Portland’s Eastern Prom was jammed with thousands of people Wednesday night, camped out to enjoy the Stars and Stripes Spectacular, the annual fireworks display.

But while the size of the crowds may have equaled previous years, noticeably absent was a pre-fireworks performance by the Portland Symphony Orchestra.

Because of a funding shortfall, the orchestra wasn’t hired to perform for this year’s event, after eight years.

A lack of funding from corporate sponsors nearly threatened the entire event, until the city of Portland put up $35,000 for the pyrotechnics.

The free fireworks display is billed as the largest in Maine and regularly draws thousands of people.

The public funding was welcomed by some among the mobs of people lounging on the downsloping hill at the Eastern edge of Munjoy Hill.


“It would have been sad if it didn’t happen. It’s a good tradition to have,” said Debbie Smyth, who was sitting in a lawn chair waiting for the display to start.

Smyth, and her son Craig Smyth, live in Portland and said they have tried to get to the fireworks every year.

Having the orchestra play patriotic favorites before the fireworks was nice, but Craig Smyth wasn’t too disappointed that it didn’t play this year, he said.

“You can’t really hear them well up here anyway,” he said.

But Lisa Silverman said she was disappointed that there was no music this year.

A lifelong Portland resident, Silverman remembers times when the fireworks didn’t happen. It’s been good to have the orchestra and other musical acts, such as Don McLean, perform for the event in recent years, she said. She missed having some kind of music.


“We went from Don McLean to nothing,” Silverman said.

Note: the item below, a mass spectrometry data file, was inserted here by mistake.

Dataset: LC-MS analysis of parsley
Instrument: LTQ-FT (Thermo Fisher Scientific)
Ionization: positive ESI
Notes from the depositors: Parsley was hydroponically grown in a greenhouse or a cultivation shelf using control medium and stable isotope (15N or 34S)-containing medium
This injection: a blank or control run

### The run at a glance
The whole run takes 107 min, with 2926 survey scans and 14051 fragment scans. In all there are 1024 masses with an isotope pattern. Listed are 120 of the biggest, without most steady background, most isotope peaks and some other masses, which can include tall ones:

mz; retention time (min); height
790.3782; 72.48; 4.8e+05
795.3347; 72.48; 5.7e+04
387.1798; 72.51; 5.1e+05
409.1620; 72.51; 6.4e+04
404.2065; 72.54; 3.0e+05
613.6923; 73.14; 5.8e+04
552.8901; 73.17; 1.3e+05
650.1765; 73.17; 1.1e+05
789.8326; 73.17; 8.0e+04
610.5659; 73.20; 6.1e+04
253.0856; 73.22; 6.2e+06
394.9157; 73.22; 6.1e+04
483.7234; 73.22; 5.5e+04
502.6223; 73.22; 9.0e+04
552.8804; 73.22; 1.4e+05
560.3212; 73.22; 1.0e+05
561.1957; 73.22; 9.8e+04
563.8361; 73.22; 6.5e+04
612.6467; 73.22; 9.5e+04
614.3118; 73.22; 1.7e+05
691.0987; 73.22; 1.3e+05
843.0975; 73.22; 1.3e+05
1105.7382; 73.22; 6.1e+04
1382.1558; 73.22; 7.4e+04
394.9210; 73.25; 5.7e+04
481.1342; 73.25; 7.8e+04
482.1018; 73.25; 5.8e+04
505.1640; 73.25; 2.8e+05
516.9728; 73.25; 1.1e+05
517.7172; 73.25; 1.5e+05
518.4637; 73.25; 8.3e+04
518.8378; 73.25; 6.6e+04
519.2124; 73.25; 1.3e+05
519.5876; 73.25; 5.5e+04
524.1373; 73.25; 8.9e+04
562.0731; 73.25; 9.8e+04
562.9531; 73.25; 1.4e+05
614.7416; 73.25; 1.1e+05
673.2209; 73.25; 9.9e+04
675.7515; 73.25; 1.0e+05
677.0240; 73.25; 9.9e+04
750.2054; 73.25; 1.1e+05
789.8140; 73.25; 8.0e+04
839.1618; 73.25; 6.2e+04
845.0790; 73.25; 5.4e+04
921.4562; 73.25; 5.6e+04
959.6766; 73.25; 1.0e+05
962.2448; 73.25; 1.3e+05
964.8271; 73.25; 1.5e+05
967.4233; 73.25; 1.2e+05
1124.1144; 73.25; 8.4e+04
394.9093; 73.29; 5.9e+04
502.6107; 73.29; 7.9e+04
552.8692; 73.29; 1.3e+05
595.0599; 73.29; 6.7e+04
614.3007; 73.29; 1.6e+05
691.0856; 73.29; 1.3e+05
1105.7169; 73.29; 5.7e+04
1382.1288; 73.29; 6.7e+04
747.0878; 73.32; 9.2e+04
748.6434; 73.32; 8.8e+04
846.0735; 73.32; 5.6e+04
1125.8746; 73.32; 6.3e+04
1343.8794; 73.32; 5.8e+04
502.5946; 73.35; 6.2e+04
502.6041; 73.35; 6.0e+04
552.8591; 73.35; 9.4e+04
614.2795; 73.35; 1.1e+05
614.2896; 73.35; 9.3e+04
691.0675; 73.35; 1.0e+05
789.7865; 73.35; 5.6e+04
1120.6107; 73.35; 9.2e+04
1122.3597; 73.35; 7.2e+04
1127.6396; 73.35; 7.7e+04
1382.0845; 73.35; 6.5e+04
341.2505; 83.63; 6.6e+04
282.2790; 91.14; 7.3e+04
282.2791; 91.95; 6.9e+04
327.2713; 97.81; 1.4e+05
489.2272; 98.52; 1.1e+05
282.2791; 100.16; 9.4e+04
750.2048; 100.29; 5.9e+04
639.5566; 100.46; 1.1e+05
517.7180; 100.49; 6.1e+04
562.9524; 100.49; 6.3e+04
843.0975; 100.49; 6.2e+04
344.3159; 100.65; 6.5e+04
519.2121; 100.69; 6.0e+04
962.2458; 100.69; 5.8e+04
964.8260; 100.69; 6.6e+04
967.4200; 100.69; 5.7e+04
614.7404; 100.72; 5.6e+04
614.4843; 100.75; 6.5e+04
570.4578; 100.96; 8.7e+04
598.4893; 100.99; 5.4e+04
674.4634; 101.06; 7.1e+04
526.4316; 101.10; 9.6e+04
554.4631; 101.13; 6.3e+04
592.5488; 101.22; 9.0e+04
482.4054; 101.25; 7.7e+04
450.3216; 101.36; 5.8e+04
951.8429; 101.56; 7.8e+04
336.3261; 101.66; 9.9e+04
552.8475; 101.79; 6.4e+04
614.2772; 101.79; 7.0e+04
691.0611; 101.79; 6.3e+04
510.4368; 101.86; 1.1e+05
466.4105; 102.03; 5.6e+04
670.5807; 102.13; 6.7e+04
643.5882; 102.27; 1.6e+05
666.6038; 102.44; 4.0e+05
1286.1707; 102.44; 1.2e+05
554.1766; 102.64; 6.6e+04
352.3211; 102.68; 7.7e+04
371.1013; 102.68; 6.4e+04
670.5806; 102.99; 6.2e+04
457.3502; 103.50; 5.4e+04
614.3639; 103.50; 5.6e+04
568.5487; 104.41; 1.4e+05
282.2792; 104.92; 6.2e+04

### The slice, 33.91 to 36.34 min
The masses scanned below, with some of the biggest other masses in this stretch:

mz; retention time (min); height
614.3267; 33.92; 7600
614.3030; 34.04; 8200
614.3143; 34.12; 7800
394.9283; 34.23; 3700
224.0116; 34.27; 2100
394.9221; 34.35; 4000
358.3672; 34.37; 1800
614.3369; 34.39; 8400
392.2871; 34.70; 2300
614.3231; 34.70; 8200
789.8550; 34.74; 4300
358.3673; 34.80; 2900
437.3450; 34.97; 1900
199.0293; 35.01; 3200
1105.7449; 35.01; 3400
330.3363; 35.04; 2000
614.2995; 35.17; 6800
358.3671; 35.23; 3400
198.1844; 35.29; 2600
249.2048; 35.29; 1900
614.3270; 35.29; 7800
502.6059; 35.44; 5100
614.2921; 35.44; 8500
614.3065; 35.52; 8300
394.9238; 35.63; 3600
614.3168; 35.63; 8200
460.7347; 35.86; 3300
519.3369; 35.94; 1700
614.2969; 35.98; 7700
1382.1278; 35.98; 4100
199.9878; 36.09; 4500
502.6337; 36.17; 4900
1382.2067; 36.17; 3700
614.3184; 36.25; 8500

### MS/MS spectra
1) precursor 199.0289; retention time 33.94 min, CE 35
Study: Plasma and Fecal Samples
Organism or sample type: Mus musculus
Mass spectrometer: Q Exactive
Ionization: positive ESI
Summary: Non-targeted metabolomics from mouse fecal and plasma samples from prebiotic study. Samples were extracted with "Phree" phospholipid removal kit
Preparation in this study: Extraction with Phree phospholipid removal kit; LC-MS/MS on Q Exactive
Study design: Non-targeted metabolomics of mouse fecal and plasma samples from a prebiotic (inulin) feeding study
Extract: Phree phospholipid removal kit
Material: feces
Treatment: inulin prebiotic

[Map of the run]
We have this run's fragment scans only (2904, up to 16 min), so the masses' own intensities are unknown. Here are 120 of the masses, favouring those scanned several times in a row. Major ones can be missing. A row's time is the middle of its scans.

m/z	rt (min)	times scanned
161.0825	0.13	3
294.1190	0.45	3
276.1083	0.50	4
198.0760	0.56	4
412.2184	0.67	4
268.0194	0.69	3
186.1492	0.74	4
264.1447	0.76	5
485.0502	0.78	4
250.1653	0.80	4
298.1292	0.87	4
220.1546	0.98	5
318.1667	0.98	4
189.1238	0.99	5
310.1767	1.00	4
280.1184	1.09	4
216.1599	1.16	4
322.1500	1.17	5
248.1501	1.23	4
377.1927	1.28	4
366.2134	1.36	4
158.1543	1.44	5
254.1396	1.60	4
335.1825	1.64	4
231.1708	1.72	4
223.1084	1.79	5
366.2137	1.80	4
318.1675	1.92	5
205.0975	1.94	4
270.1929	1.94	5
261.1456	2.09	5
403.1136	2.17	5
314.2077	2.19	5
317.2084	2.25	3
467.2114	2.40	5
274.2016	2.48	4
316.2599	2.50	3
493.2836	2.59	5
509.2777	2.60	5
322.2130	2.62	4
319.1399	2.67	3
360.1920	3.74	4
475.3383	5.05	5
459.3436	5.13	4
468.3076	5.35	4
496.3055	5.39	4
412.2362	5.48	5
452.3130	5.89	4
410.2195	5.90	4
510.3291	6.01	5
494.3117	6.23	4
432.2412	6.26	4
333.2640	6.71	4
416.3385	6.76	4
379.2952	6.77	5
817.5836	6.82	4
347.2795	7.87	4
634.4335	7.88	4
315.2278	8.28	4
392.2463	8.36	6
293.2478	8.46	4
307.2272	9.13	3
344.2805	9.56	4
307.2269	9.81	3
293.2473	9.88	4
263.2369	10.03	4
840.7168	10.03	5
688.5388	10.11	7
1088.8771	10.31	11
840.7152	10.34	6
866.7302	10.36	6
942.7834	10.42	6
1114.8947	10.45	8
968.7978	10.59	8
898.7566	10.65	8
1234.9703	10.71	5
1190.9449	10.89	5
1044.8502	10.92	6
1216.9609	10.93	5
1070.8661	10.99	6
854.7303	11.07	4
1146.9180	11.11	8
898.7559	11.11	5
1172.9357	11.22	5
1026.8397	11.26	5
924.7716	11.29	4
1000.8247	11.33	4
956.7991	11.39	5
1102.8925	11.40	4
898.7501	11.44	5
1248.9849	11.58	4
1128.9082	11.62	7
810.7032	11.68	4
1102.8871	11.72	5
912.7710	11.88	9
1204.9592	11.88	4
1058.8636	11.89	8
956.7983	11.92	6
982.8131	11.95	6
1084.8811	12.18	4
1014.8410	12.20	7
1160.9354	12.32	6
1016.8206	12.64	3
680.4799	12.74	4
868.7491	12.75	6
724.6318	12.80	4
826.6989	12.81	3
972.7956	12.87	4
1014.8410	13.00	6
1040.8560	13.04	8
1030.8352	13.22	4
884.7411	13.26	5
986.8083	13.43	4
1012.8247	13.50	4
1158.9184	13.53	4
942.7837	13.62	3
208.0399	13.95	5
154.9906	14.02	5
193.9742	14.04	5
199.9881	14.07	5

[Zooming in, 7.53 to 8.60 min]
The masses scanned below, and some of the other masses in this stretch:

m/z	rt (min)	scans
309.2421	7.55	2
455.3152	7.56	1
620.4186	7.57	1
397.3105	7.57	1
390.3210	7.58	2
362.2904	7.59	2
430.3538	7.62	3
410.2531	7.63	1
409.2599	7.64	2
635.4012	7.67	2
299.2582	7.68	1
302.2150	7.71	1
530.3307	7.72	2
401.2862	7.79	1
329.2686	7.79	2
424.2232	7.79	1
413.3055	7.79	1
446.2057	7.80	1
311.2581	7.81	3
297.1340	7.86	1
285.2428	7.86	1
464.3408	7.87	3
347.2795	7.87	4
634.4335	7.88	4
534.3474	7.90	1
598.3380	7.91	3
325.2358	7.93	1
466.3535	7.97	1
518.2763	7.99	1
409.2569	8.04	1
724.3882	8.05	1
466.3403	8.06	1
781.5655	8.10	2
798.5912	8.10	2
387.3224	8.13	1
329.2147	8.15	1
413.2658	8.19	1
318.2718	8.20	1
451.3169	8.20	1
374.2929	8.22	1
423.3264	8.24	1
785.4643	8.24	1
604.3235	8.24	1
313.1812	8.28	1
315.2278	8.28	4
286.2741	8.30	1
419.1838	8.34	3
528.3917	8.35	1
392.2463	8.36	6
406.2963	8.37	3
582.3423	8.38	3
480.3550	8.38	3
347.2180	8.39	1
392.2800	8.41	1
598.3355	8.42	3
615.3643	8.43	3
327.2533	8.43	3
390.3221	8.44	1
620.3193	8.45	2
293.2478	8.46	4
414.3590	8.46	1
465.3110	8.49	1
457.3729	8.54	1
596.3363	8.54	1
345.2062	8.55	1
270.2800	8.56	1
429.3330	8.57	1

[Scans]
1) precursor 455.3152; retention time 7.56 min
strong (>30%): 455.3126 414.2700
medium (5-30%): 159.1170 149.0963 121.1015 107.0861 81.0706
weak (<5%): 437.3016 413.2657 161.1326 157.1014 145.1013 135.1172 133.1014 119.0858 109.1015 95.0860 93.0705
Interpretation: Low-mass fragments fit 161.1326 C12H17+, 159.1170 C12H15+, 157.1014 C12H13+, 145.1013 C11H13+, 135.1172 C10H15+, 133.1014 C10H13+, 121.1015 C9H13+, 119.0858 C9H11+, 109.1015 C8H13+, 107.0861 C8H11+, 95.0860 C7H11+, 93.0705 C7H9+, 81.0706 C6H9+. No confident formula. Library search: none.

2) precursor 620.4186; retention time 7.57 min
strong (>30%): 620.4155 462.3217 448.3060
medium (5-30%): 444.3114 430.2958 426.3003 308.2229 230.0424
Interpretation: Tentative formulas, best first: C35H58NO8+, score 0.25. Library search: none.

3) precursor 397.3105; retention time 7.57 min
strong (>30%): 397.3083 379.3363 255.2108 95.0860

“It’s such a huge disappointment,” said Renee Garland, sitting on a blanket next to Silverman. “Why does everything come down to money? The city shouldn’t have to cough it up, the PSO should just do it.”

Michelle Atwell agreed. Having the symphony play was an important cultural event, she said.

“How many people here can afford to go see the PSO?” She said. “They had that opportunity here.”

Until a few months ago, it was unclear if the event was going to happen at all.

The City of Portland paid for the fireworks display until 2010, when it was cut from the city budget. A group of corporate sponsors, including Quirk Chevrolet, Wex, The Maine Red Claws basketball team and the Portland Press Herald organized to continue the tradition. Quirk Chevrolet, Wex, The Maine Redclaws basketball team and the Portland Press Herald/Maine Sunday Telegram were founding sponsors of the Stars and Stripes Spectacular.


The event was self-sustaining for about five years, but sponsors have since dropped out and nonprofit organizer July 4th Portland has had trouble fundraising.

In April, organizers said they could not afford the $30,000 needed to hire the Portland Symphony Orchestra to perform before the fireworks, as it had in the past eight years.

Even though the event has been promoted as privately-funded, Portland taxpayers have been picking up the tab for part of the celebration.

Since 2015, the city spent $106,000 to support the fireworks, including $42,000 in 2017, according to city records obtained by the Press Herald this spring. Corporate sponsorships for the event dropped from about $105,000 in 2016 to $68,500 last year, and revenues from vendors ranged from $21,000 to $26,00 a year.

City officials said they expected to be reimbursed by July 4th Portland. The celebration cost about $130,000 in 2017.

Portland Mayor Ethan Strimling in May called to eliminate city funding for fireworks as part of a package of spending cuts proposed to protect the school budget. At the time, Strimling identified pyrotechnics among other items that were “luxuries we can’t afford.” Cutting fireworks funding would have likely canceled the event in 2018.


A $35,000 line item for fireworks was ultimately preserved in a $360 million budget approved by the city council in late May.

At Wednesday’s celebration, Cheryl Ouellette and Eric Grimes played with their grandchildren Kenny and LilyAnn. The couple, from South Portland, try to see the fireworks every year.

While she was glad to hear that the city funded the fireworks this year, it is too bad private companies haven’t put up money for the event, Ouellette said.

“I can’t understand why companies don’t fund it,” she said.

“There are some big companies in this area – people would appreciate if they supported it.”

Peter McGuire can be contacted at 791-6325 or at:


Twitter: PeteL_McGuire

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